New Study: Skipping Breakfast Will Help You Lose Weight!
I'm 5'2" and I weigh 114 lbs. I skip breakfast; eat a full lunch and an even fuller dinner. For years, I've been told I need to fix my diet to adhere to the Indian adage of "Eat breakfast like a king; lunch like a prince; dinner like a pauper." It's not as if I haven't tried doing that. On my trips back home, I've sat down daily to a huge breakfast because that's how my mom's kitchen is run. But, contrary to popular view that by eating breakfast I would be eating less throughout the day, I continued to feel famished at lunch time and starving by the time dinner rolled around at 8 p.m. And instead of losing weight, I gained weight!
Who was I to believe? My own body or scientists who have said for years that skipping breakfast can actually make you gain weight? Now a recent study has called the whole “breakfast is the most important meal of the day” mantra — and the government’s recommendations around it — into question.
When Columbia University researchers compared the effects of eating a high-fiber breakfast (oatmeal), a breakfast with minimal fiber (frosted corn flakes), and no breakfast on 36 overweight participants over four weeks, they found that people who skipped breakfast lost weight, while the other two groups did not.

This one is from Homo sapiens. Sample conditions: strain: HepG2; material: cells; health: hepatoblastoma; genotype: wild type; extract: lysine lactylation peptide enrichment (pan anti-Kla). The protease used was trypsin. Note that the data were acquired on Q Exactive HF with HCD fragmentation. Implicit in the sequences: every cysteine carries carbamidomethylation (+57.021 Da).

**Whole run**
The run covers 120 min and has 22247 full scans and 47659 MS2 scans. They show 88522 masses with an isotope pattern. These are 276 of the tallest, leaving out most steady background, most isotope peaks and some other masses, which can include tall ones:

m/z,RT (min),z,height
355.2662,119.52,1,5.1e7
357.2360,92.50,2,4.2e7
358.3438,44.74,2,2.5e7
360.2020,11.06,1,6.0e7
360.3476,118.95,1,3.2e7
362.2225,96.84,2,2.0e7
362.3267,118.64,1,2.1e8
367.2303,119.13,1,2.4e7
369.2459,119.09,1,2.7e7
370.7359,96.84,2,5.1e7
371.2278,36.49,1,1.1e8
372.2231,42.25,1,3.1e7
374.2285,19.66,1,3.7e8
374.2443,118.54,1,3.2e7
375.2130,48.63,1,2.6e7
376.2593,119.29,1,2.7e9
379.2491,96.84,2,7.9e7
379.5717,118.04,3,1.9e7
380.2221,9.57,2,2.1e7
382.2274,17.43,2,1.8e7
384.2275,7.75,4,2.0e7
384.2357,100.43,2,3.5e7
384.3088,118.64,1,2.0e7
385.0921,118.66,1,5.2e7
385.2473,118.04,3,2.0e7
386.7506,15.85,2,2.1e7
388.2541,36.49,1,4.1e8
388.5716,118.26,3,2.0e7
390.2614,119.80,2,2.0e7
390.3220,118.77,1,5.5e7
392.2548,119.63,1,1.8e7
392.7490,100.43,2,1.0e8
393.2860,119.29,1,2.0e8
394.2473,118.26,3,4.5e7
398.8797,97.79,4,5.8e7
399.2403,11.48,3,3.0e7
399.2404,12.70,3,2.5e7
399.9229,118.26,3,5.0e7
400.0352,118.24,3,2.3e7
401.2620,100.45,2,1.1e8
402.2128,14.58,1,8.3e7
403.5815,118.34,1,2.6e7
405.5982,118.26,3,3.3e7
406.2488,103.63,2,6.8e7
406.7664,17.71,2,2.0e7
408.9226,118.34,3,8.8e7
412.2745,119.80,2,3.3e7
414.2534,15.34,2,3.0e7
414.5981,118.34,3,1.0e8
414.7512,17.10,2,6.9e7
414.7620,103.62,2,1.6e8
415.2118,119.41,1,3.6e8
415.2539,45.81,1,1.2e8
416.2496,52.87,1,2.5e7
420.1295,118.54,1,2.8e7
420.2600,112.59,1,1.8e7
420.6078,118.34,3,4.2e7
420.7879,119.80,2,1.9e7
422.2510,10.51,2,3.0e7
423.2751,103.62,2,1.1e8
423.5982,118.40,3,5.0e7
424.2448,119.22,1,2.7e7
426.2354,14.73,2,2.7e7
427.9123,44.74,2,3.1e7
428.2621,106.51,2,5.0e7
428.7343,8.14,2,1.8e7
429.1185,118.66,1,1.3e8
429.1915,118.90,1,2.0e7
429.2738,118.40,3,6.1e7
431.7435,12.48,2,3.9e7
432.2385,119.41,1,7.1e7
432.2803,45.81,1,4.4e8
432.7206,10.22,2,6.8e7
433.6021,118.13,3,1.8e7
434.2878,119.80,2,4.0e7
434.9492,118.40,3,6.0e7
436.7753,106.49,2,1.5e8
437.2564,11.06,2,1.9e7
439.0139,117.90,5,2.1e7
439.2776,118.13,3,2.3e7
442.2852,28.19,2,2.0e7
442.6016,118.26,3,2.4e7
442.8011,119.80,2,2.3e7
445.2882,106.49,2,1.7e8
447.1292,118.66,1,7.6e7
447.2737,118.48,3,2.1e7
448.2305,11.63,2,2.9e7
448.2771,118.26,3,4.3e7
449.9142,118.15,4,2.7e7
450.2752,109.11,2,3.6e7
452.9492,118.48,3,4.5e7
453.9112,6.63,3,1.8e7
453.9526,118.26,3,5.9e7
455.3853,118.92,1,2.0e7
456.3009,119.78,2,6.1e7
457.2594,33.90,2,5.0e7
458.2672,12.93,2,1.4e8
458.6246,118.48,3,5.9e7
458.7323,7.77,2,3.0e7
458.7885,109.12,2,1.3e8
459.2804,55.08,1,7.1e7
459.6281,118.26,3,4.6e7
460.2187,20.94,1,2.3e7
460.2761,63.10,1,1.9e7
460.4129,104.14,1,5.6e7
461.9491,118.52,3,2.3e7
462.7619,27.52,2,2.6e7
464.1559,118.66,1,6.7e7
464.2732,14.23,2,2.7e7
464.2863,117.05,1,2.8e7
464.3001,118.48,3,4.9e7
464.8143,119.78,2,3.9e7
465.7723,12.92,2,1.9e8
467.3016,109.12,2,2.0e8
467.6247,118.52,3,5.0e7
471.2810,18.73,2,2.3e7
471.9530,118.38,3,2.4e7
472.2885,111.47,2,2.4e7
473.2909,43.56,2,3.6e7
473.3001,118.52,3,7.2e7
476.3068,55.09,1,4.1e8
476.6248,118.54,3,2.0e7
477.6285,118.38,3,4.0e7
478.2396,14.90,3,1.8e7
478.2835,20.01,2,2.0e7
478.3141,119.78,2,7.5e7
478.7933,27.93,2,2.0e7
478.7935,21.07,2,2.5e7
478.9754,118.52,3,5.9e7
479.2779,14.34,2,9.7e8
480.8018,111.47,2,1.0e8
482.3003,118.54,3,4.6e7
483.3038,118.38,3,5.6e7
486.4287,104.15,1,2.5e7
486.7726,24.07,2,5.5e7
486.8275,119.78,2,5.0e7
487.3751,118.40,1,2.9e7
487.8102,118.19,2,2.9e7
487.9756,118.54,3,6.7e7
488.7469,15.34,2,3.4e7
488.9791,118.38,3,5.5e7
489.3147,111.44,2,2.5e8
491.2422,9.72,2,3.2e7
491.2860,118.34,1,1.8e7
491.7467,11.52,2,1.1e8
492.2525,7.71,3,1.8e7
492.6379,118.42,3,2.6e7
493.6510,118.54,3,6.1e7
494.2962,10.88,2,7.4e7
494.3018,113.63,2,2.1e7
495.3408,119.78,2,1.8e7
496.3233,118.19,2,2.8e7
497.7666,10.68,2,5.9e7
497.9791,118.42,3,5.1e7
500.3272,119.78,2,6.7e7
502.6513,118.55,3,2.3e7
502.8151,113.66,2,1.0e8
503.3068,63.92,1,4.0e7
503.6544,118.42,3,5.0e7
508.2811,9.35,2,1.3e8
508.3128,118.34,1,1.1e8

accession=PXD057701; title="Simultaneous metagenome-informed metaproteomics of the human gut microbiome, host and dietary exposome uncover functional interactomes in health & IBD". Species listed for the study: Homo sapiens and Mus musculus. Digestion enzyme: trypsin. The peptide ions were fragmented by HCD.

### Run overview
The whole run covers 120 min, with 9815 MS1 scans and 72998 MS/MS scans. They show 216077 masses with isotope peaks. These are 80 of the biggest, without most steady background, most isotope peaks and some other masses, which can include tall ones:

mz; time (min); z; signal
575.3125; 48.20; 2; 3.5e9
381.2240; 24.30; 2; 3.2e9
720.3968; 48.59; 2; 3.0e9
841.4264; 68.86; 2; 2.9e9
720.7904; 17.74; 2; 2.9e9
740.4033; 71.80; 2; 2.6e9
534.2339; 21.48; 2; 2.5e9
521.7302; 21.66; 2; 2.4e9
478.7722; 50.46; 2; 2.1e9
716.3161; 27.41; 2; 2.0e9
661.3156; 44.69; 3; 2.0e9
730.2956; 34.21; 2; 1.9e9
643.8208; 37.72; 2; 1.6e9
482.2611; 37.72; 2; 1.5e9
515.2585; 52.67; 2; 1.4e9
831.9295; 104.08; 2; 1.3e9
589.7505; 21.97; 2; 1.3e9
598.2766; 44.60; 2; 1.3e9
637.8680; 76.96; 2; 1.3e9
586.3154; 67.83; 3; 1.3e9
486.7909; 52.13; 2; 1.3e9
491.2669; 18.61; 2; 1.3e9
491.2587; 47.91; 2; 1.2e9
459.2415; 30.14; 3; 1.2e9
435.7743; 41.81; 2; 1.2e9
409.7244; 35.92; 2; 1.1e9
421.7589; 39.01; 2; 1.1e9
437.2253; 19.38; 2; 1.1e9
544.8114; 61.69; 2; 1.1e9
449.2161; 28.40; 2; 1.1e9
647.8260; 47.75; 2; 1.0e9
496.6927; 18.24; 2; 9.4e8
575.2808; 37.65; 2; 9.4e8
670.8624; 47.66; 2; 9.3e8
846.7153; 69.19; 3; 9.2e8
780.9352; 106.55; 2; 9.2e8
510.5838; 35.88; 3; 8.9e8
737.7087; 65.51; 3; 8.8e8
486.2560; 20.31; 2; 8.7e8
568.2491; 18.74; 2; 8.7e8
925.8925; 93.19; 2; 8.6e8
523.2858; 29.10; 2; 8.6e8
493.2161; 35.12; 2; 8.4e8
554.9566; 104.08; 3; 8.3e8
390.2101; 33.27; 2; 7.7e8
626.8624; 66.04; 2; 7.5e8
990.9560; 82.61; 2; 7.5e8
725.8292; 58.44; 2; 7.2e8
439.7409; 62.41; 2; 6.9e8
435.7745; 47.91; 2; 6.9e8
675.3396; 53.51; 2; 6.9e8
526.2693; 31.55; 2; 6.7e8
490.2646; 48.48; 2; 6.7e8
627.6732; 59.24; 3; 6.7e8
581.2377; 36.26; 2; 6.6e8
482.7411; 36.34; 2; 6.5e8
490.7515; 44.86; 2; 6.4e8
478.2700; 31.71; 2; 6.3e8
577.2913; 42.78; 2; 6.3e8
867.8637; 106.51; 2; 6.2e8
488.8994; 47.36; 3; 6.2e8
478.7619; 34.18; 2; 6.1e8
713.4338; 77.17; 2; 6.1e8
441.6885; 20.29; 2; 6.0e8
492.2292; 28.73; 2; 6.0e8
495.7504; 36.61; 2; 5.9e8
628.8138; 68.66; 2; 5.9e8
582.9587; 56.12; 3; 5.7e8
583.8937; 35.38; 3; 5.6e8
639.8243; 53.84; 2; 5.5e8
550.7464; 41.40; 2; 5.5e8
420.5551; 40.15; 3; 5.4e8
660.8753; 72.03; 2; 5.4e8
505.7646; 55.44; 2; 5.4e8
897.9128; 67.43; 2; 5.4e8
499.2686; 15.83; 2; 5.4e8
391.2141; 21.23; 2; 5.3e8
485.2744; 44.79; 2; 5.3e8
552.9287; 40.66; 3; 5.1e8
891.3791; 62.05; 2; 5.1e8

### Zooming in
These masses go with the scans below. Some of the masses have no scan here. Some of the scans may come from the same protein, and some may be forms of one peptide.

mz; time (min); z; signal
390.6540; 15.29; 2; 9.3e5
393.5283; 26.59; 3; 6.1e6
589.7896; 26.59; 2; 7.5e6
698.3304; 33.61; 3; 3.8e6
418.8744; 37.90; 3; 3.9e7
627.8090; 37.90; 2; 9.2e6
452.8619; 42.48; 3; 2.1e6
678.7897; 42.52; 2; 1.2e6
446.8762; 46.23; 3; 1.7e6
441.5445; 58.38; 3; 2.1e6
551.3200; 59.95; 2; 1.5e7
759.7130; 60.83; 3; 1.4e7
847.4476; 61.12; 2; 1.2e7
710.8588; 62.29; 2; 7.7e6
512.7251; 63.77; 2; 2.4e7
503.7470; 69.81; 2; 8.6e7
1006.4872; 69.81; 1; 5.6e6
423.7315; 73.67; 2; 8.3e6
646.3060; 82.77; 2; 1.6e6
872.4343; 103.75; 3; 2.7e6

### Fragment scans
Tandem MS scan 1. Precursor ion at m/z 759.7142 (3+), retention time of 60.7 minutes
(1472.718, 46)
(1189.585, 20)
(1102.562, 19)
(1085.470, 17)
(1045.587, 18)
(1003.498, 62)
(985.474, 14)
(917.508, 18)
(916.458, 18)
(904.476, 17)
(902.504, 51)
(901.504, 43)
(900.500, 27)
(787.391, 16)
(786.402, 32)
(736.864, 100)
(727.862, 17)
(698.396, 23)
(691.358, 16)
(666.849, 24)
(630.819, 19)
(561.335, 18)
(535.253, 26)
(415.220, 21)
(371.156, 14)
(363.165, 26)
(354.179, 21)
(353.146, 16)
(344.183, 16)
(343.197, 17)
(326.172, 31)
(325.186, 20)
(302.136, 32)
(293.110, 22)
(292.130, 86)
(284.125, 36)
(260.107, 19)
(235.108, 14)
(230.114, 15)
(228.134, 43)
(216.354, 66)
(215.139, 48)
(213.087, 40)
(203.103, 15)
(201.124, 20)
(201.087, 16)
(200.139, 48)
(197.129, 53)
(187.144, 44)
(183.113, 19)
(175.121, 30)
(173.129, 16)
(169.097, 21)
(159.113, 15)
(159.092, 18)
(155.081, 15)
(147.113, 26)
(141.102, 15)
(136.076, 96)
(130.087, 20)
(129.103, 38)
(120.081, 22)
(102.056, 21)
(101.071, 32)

“In overweight individuals, skipping breakfast daily for four weeks leads to a reduction in body weight,” researchers stated in the study. They proposed that, though skipping breakfast may cause you to eat more later in the day, your body is unable to make up for the calories from the missing meal.
Those findings contradict conventional wisdom, which, of course, is also backed by research. A study of more than 20,000 U.S. men ages 46 to 81 published in the journal Obesity in 2007 discovered that those who ate breakfast were less likely to gain weight over time than those who skipped breakfast.
That study, along with several others, was cited by the U.S. Dietary Guidelines advisory committee in 2010 to support the idea that skipping breakfast causes weight gain. The guidelines, which apply from 2010 through fall of this year, state:
Eat a nutrient-dense breakfast. Not eating breakfast has been associated with excess body weight, especially among children and adolescents. Consuming breakfast also has been associated with weight loss and weight loss maintenance, as well as improved nutrient intake.
The Dietary Guidelines are important because they are considered the authority on diet in the U.S. They are the cornerstone of federal nutrition policy and education, and they influence school lunches and other government-subsidized dietary programs.
Ahem. . . now that the Government's breakfast guidelines have proven to be inaccurate, may I have my Ms-Know-It-All crown back??